Kayana made a show of giving him a slow once-over. As humans went, she supposed he wasn’t altogether hideous—he didn’t show signs of the near-psychotic body worship that plagued most Malebranki men. It made him look less sculpted and more naturally fit. Instead of a chiseled six-pack, the soft shadow of abs showed across his stomach. His shoulders were nice and broad, though, and the way his torso narrowed at the waist drew her eye naturally down.
The same brown stubble that seemed to permanently grace his cheeks formed a dusting of hair on his belly and ducked below the towel in a teasing suggestion that made her imagination flare for a moment.
Only a moment though. He was a necessary trouble she had to put up with to reach her goal of getting back into her family’s good graces. An easy route to enough money to prove she could contribute and belonged as a part of the House. He wasn’t the worst eyesore she’d endured as means to that end, but he was temporary nonetheless.
He narrowed his eyes as he noticed her and stopped in the middle of the hall, just before his door. She held back her smirk as he tensed his abs to improve their definition—as though she wouldn’t notice. “Find what you were looking for?”
Kayana rolled her eyes. “Hard to tell with the towel in the way, but I suspect not.” She smiled, showing off the points of her teeth. It should terrify him—among her people, smiling was more of a challenge than a gesture of reassurance. She prided herself on her smile.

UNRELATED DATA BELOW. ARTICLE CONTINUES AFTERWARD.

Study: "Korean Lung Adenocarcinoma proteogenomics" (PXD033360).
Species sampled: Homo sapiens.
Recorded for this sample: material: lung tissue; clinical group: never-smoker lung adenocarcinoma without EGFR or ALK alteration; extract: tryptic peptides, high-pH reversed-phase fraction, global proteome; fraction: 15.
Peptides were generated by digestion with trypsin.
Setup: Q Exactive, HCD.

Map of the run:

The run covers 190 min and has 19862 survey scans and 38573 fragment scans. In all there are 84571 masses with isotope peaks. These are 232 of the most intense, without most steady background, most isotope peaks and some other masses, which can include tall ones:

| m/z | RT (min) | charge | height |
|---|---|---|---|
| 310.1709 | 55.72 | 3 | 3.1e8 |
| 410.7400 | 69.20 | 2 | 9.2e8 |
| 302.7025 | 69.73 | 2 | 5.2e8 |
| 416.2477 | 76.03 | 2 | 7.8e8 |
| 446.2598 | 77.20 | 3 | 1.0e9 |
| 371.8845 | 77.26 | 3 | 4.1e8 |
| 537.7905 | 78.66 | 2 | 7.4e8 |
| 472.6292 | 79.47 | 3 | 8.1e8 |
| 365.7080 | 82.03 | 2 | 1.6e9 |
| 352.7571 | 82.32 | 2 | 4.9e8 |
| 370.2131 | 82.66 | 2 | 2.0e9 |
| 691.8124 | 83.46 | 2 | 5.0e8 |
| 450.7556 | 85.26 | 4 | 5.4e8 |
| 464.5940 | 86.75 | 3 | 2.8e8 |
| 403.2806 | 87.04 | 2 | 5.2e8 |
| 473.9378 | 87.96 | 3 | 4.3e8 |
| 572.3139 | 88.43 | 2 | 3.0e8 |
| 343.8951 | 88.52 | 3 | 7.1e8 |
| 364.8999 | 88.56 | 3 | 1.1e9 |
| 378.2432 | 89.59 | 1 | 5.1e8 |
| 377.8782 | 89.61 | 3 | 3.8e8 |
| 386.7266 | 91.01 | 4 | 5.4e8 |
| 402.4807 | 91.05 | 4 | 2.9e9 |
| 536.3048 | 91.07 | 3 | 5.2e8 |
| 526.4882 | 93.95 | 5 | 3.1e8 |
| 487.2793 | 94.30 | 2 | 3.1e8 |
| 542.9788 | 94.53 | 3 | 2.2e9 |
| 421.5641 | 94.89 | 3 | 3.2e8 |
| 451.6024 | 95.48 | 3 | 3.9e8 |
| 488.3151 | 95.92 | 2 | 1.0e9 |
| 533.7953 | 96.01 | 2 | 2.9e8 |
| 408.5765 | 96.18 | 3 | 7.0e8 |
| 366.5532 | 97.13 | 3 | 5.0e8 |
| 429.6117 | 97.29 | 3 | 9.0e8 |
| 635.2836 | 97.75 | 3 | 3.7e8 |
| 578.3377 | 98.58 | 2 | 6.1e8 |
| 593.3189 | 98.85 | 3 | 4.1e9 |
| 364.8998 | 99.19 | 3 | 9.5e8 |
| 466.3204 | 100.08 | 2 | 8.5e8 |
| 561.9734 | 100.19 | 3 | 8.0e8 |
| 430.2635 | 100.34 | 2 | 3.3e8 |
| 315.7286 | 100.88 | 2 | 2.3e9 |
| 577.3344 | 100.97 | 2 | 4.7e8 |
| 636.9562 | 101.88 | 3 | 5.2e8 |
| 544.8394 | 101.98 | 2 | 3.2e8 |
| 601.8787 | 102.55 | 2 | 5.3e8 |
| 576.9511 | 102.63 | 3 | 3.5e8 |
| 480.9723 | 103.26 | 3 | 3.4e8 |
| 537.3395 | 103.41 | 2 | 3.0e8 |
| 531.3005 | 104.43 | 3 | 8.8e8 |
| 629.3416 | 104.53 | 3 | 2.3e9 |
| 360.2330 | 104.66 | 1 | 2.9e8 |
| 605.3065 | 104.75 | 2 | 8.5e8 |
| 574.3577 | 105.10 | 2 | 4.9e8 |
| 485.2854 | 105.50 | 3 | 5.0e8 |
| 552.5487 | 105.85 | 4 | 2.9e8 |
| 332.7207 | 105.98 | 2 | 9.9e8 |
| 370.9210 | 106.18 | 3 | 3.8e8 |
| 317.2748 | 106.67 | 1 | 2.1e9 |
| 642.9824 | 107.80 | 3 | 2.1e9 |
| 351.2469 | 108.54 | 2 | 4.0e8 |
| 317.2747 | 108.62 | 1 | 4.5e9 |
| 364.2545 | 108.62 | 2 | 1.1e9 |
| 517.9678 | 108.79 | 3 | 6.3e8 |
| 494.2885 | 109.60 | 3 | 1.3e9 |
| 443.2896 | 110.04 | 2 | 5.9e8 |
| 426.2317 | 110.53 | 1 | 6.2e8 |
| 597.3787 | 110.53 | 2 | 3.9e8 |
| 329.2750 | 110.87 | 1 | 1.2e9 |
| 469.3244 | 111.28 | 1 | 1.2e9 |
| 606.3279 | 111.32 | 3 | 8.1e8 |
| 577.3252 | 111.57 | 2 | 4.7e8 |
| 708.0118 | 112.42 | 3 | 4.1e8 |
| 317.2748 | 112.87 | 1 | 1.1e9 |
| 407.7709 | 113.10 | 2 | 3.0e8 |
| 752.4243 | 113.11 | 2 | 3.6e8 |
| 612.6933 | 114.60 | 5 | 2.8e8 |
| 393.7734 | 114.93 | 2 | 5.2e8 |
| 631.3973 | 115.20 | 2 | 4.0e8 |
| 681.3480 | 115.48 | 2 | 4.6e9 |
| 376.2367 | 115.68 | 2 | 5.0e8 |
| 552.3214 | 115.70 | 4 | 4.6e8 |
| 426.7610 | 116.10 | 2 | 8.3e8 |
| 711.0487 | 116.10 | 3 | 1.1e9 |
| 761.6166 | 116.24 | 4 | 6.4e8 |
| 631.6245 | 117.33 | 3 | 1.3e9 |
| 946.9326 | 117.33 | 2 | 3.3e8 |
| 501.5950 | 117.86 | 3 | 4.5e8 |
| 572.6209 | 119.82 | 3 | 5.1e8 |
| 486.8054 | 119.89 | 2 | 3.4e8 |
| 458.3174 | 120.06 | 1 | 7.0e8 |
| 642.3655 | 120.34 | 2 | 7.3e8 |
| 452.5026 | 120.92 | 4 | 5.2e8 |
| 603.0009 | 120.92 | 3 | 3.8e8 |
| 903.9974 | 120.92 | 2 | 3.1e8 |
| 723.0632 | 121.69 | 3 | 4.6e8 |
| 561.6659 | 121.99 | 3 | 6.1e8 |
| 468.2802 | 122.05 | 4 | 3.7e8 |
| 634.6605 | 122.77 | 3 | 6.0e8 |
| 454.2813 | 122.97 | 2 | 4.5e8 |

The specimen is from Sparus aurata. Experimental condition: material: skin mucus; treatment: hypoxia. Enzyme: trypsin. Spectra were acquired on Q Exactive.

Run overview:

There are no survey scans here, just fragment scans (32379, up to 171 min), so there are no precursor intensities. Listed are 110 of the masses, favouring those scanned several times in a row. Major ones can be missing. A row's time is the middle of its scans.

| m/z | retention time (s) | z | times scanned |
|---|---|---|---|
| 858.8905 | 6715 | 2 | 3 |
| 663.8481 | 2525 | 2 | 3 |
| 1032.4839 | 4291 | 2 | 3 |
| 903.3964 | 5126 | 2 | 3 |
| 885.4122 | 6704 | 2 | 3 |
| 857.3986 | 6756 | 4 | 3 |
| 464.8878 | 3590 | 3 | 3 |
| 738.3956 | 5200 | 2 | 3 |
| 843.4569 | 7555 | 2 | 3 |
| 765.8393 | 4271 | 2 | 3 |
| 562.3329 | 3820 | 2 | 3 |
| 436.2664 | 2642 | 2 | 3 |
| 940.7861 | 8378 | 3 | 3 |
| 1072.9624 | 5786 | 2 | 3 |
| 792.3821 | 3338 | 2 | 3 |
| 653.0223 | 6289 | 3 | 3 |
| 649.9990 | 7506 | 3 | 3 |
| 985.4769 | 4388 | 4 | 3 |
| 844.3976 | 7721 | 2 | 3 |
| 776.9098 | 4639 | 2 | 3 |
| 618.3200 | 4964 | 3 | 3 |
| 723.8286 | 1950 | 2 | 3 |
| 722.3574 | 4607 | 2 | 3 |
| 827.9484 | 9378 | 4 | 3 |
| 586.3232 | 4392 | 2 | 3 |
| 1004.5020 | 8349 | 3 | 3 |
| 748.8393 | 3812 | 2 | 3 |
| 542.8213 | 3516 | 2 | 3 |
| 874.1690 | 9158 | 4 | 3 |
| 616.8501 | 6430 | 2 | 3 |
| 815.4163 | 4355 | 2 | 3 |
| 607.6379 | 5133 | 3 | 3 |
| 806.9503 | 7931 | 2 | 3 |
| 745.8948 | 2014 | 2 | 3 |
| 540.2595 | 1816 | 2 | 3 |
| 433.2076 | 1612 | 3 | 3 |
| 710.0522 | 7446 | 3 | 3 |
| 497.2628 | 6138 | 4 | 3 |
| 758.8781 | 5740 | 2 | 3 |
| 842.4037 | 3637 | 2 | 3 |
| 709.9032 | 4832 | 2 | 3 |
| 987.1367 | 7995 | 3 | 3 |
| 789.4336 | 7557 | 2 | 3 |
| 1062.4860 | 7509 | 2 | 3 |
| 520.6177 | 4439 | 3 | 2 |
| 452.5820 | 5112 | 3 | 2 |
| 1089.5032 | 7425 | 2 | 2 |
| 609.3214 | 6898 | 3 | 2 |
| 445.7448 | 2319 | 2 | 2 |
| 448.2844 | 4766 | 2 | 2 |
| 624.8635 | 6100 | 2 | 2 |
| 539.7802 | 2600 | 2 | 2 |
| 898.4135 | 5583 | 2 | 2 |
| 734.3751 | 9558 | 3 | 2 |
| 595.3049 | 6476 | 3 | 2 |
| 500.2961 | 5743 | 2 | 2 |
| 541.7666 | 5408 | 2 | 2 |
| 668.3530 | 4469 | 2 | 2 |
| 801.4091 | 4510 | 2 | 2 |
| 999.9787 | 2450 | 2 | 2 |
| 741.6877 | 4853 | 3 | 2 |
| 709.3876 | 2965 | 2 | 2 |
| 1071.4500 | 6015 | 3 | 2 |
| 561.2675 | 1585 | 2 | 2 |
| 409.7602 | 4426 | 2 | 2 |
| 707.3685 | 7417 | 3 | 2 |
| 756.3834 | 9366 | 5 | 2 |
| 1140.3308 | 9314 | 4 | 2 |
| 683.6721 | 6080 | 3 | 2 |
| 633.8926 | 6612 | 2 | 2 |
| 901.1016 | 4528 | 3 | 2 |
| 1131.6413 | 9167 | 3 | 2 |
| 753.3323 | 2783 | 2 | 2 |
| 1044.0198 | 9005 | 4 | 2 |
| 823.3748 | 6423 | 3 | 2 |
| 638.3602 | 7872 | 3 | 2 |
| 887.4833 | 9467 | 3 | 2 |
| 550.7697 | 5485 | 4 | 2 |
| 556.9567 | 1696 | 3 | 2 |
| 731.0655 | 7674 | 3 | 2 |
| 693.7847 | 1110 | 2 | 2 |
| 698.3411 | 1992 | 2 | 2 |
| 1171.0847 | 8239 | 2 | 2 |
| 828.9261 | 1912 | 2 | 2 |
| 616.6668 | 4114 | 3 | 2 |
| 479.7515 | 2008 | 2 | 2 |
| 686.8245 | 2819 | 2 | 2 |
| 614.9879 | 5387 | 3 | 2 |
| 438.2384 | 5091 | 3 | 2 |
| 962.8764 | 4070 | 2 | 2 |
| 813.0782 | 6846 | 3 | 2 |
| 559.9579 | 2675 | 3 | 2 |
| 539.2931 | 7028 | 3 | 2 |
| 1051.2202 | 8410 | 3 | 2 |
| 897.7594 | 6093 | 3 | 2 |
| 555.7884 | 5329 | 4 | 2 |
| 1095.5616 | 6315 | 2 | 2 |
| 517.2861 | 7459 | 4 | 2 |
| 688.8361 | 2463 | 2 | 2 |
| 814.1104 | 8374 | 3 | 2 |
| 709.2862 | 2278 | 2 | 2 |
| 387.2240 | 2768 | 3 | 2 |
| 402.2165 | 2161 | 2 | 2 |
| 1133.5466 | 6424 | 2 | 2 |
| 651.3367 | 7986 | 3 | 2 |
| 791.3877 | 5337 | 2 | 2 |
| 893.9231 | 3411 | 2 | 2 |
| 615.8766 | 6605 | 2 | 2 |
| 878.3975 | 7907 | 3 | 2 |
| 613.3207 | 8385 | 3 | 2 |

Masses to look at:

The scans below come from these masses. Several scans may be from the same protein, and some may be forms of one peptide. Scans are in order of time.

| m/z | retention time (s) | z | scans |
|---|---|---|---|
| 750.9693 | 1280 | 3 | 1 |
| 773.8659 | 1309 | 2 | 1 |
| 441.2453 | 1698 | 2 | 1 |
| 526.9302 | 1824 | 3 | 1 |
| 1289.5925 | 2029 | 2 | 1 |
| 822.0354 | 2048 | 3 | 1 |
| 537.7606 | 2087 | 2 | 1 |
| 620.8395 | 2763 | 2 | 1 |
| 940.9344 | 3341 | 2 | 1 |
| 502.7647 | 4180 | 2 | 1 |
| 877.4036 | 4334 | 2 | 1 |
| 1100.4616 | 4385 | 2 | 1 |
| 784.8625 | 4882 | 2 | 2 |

He deflated slightly at the dismissal, but she watched him pick his ego back up before he walked into his cabin.

Flare: Team Corona

They could go all the way, if they don’t go straight to hell.
All Kayana wants is respect. Jilted by her fiancée, turned out by her family, and rejected by her crew – esteem is in short supply. When she hears about the cash prize for winning the Great Space Race, she realizes it's more than enough money to get her old life back. Or buy herself an asteroid someplace where she won't care what people think. 
Ax Turner just needs to hide, and the Race gives him the best opportunity to do so. In plain sight. Surely the thugs and criminals he's ripped off won't come after him while cameras are rolling on the galaxy's most popular reality game show. And if they do, well, having a partner who's able to fight and looks like a devil seems like a win.
They're on the run -  from the past, from the lethal challenges of the Great Race, from their feelings, and straight into each other. They've got more than their share of problems, and those secrets could drive them apart, or be the key to winning the biggest prize of all: each other.
Want to learn about the other Great Space Race Books? Go to to read about the other books and download a free preview of the series!

About JC Hay

JC Hay writes romantic science fiction and space opera, because the coolest gadgets in the world are useless without someone to share them.
In addition to Romance Writers of America, he is also a proud member of the SFR Brigade (for Science Fiction Romance), the Fantasy, Futuristic, and Paranormal Romance chapter, and a proud member of RWA’s PAN (the published authors network).
In addition to piracy in high space, JC writes the Corporate Services series, a set of connected cyberpunk romances set eighty years in our future where the limits of humanity are being stretched and tested.